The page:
I know the "USB Rubber Ducky" pretends to be a keyboard toward the OS, but I still don't understand how he can launch a script...

Normal keyboard can't just initiate keypress by itself right? Or maybe a special kind of driver is required?

  • Well, it can send keystrokes, so that is what it does, on windows lets send win+r c m d return e c h o space " H e l l o space W o r l d " return – ewanm89 Jun 20 '16 at 13:00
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    As for sending keystrokes itself, why not, modern keyboards have a microcontorller that sends the keycode when button is pressed, why not just have it send a predefined list programmed into it instead? – ewanm89 Jun 20 '16 at 13:03
  • @ewanm89 You said "modern keyboards". Can you give more details please? I personnaly think that all keyboard proceed like this. – Duke Nukem Jun 20 '16 at 13:17
  • Pretty much any keyboard you buy today will probably be a microcontroler. First keyboards were directly wired to CPU, no multiplexing, one line for every key (think early telnet terminals), then specialist integrated circuits were used for this PS2, 9-pin serial, USB, some cheaper keyboards may still use them (farnell.com/datasheets/79209.pdf). However higher end keyboards certainly use standard micro-controllers with just keyboard specific programming now it's pretty much just as cheap and allows the addition of various functions. – ewanm89 Jun 20 '16 at 13:25

When you press a key on a normal keyboard, the keyboard sends a message to the computer over USB that a key is pressed. A BadUSB device can send that same message. Instead of waiting for a keypress, it sends a couple of these messages after it has been plugged in.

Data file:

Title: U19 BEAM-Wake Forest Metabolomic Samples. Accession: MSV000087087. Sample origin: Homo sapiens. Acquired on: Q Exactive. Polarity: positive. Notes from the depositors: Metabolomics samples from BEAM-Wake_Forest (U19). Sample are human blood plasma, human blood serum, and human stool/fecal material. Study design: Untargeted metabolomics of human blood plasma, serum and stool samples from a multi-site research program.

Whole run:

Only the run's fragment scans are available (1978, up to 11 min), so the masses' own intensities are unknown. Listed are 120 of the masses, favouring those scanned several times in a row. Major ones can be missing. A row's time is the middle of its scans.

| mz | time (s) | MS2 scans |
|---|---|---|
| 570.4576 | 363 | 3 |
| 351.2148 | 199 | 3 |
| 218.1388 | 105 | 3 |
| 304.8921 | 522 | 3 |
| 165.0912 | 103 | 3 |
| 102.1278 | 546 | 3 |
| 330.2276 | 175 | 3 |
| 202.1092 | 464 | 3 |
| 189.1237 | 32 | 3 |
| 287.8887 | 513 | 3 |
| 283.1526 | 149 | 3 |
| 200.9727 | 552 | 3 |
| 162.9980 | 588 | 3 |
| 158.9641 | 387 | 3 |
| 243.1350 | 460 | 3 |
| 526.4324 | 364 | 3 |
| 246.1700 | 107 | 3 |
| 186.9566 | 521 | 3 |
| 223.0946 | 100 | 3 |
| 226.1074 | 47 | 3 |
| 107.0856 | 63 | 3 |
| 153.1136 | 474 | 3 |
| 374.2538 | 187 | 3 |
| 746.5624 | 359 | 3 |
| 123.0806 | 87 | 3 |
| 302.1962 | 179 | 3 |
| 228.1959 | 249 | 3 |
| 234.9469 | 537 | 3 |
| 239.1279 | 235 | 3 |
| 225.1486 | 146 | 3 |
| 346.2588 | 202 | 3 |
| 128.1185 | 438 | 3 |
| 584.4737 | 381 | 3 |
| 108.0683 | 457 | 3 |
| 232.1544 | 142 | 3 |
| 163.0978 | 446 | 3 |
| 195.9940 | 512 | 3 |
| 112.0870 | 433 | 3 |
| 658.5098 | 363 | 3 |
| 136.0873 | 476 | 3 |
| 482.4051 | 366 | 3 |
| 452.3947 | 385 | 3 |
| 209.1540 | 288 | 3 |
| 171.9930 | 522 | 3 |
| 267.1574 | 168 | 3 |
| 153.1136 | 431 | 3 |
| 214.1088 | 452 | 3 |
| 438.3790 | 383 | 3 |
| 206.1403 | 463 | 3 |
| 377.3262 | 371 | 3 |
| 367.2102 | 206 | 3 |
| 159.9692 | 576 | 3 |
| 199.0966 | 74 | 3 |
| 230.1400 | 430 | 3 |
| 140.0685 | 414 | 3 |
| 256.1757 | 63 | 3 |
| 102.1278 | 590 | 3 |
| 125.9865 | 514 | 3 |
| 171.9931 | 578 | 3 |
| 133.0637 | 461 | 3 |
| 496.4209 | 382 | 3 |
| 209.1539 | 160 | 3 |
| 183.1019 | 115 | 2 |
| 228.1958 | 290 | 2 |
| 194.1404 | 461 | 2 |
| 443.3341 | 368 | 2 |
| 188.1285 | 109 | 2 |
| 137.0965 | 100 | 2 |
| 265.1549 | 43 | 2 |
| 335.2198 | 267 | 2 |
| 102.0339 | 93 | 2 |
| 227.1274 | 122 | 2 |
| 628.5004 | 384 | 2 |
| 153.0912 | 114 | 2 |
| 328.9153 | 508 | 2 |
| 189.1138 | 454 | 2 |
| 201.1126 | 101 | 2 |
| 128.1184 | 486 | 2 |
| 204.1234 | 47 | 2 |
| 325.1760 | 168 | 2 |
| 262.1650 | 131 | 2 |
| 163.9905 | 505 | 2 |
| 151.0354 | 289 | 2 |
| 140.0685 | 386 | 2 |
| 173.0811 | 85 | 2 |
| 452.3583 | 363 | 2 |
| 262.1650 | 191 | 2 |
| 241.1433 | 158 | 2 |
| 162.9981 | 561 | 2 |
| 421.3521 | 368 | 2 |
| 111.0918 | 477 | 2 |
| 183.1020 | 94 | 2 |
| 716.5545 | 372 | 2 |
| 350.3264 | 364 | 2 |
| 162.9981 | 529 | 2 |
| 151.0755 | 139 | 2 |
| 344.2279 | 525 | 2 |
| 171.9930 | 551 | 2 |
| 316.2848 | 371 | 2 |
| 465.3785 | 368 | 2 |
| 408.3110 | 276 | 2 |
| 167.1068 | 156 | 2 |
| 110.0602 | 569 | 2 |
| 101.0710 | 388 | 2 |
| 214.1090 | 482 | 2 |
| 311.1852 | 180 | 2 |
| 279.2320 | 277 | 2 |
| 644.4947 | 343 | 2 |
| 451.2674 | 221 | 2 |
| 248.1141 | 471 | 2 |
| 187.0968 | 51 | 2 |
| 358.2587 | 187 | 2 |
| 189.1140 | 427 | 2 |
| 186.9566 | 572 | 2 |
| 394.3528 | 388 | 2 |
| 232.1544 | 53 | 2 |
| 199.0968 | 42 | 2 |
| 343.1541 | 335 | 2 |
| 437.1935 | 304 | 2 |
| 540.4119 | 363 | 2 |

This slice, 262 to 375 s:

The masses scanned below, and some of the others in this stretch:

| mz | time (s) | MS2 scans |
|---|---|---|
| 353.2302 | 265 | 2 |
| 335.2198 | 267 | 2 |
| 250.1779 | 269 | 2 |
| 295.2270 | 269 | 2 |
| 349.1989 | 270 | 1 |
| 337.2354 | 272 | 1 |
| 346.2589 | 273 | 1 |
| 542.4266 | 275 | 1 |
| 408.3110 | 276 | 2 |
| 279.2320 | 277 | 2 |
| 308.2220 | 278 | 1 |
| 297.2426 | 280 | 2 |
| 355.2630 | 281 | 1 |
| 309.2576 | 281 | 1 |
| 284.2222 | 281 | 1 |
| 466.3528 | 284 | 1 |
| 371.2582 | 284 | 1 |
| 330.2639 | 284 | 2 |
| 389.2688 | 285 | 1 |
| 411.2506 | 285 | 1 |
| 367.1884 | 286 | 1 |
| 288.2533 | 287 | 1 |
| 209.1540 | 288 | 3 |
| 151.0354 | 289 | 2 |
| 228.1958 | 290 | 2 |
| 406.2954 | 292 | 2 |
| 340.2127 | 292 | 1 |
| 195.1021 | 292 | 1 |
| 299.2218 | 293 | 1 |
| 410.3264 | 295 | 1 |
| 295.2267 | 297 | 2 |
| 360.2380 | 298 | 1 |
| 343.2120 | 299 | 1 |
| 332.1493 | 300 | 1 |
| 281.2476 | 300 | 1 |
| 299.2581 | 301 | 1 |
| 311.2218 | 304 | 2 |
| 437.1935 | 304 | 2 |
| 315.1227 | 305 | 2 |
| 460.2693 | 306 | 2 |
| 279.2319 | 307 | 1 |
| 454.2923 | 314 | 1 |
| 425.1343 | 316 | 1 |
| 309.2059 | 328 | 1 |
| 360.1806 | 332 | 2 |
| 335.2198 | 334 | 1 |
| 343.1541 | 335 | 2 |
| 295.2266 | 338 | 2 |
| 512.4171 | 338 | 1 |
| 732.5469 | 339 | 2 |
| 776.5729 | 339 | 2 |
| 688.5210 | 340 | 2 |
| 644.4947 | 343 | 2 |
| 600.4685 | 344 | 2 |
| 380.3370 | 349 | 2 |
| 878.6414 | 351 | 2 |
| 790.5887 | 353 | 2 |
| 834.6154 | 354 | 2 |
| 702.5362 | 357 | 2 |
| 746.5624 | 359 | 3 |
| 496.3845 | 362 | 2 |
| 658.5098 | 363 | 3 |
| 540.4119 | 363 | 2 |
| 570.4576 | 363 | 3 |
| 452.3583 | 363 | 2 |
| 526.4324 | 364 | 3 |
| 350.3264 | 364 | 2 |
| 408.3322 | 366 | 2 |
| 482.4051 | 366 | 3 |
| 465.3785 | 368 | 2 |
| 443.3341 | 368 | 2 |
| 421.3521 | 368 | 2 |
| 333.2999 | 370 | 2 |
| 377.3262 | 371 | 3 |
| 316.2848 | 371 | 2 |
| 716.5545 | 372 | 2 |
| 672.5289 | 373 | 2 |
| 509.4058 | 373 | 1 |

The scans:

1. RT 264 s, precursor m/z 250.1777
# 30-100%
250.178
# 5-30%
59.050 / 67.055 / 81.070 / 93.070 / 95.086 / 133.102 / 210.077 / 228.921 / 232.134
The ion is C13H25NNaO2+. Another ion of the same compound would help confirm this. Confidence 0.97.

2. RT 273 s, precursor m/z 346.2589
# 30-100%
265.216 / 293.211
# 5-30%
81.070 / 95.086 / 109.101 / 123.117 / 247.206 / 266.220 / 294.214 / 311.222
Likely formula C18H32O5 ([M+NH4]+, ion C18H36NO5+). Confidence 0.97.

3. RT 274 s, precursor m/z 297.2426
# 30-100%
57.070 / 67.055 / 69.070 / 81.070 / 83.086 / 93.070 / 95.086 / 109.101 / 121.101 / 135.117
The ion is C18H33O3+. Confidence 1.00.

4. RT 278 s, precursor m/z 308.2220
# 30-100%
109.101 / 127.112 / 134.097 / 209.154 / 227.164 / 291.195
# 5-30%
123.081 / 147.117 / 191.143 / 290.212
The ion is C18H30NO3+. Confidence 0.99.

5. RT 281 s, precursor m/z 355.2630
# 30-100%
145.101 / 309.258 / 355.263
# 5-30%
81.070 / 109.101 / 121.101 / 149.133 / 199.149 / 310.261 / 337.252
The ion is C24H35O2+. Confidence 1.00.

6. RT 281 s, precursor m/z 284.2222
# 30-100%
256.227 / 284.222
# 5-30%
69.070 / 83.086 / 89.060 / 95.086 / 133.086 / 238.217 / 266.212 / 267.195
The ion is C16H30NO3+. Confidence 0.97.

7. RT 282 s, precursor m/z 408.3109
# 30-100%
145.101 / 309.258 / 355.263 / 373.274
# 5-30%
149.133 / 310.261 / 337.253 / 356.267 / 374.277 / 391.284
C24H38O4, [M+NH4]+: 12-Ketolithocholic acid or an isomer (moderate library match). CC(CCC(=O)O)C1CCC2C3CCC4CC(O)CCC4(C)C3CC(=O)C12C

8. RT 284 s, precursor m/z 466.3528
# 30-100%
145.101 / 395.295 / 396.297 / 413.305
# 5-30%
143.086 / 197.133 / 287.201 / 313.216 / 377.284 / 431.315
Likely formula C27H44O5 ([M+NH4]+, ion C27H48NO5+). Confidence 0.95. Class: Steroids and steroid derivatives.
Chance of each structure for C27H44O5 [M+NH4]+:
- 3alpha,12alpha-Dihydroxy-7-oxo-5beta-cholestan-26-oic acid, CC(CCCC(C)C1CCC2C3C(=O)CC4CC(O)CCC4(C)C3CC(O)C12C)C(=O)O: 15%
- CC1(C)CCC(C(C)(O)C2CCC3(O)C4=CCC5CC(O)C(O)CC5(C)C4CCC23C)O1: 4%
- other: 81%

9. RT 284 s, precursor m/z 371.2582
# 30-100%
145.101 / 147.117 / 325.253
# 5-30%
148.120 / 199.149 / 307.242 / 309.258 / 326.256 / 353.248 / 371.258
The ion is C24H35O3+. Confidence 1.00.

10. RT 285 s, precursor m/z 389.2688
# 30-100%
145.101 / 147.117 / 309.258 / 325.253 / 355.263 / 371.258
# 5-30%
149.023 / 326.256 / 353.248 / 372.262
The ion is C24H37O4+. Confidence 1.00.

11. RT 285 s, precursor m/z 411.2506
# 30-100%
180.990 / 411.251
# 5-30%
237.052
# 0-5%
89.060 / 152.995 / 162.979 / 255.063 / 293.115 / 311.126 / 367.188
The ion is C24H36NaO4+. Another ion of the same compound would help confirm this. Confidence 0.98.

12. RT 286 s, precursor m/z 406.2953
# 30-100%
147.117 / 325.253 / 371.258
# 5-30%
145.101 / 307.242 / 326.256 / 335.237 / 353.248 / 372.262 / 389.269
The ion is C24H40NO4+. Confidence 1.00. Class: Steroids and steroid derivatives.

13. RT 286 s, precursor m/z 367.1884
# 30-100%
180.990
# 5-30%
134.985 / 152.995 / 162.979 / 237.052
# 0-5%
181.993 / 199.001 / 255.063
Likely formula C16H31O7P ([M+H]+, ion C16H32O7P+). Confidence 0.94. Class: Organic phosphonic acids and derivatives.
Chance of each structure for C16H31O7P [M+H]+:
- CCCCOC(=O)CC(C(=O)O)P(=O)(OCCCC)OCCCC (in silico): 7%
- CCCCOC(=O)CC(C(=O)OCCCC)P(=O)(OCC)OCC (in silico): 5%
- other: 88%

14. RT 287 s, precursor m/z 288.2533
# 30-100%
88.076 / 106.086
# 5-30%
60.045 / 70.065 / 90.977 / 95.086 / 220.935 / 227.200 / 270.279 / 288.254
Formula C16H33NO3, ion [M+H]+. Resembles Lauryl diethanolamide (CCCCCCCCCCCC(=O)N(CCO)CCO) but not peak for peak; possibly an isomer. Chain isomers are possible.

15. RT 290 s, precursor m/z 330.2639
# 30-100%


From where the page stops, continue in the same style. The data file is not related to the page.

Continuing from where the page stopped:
So a BadUSB device doesn't just immitate a keyboard, it immitates a keyboard that has certain keys pressed in a certain order. The attacker can program a microcontroller with USB port to behave as a keyboard and press some keys after some time.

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    I think it is worth stating that there are other attack vectors available to USB devices. However, Keyboard Emulation is one of the easier options. – Bryan Field Jun 20 '16 at 13:13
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    Good point. A USB device can for example pretend to be a networking device and change your DNS server, so that the attacker can intercept all your network traffic. – Sjoerd Jun 20 '16 at 13:16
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    What's more, emulate a USB hub, and then you can emulate multiple devices off it simultaneously. – ewanm89 Jun 20 '16 at 13:27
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    Do these attack vectors are commonly used ? – Duke Nukem Jun 20 '16 at 13:30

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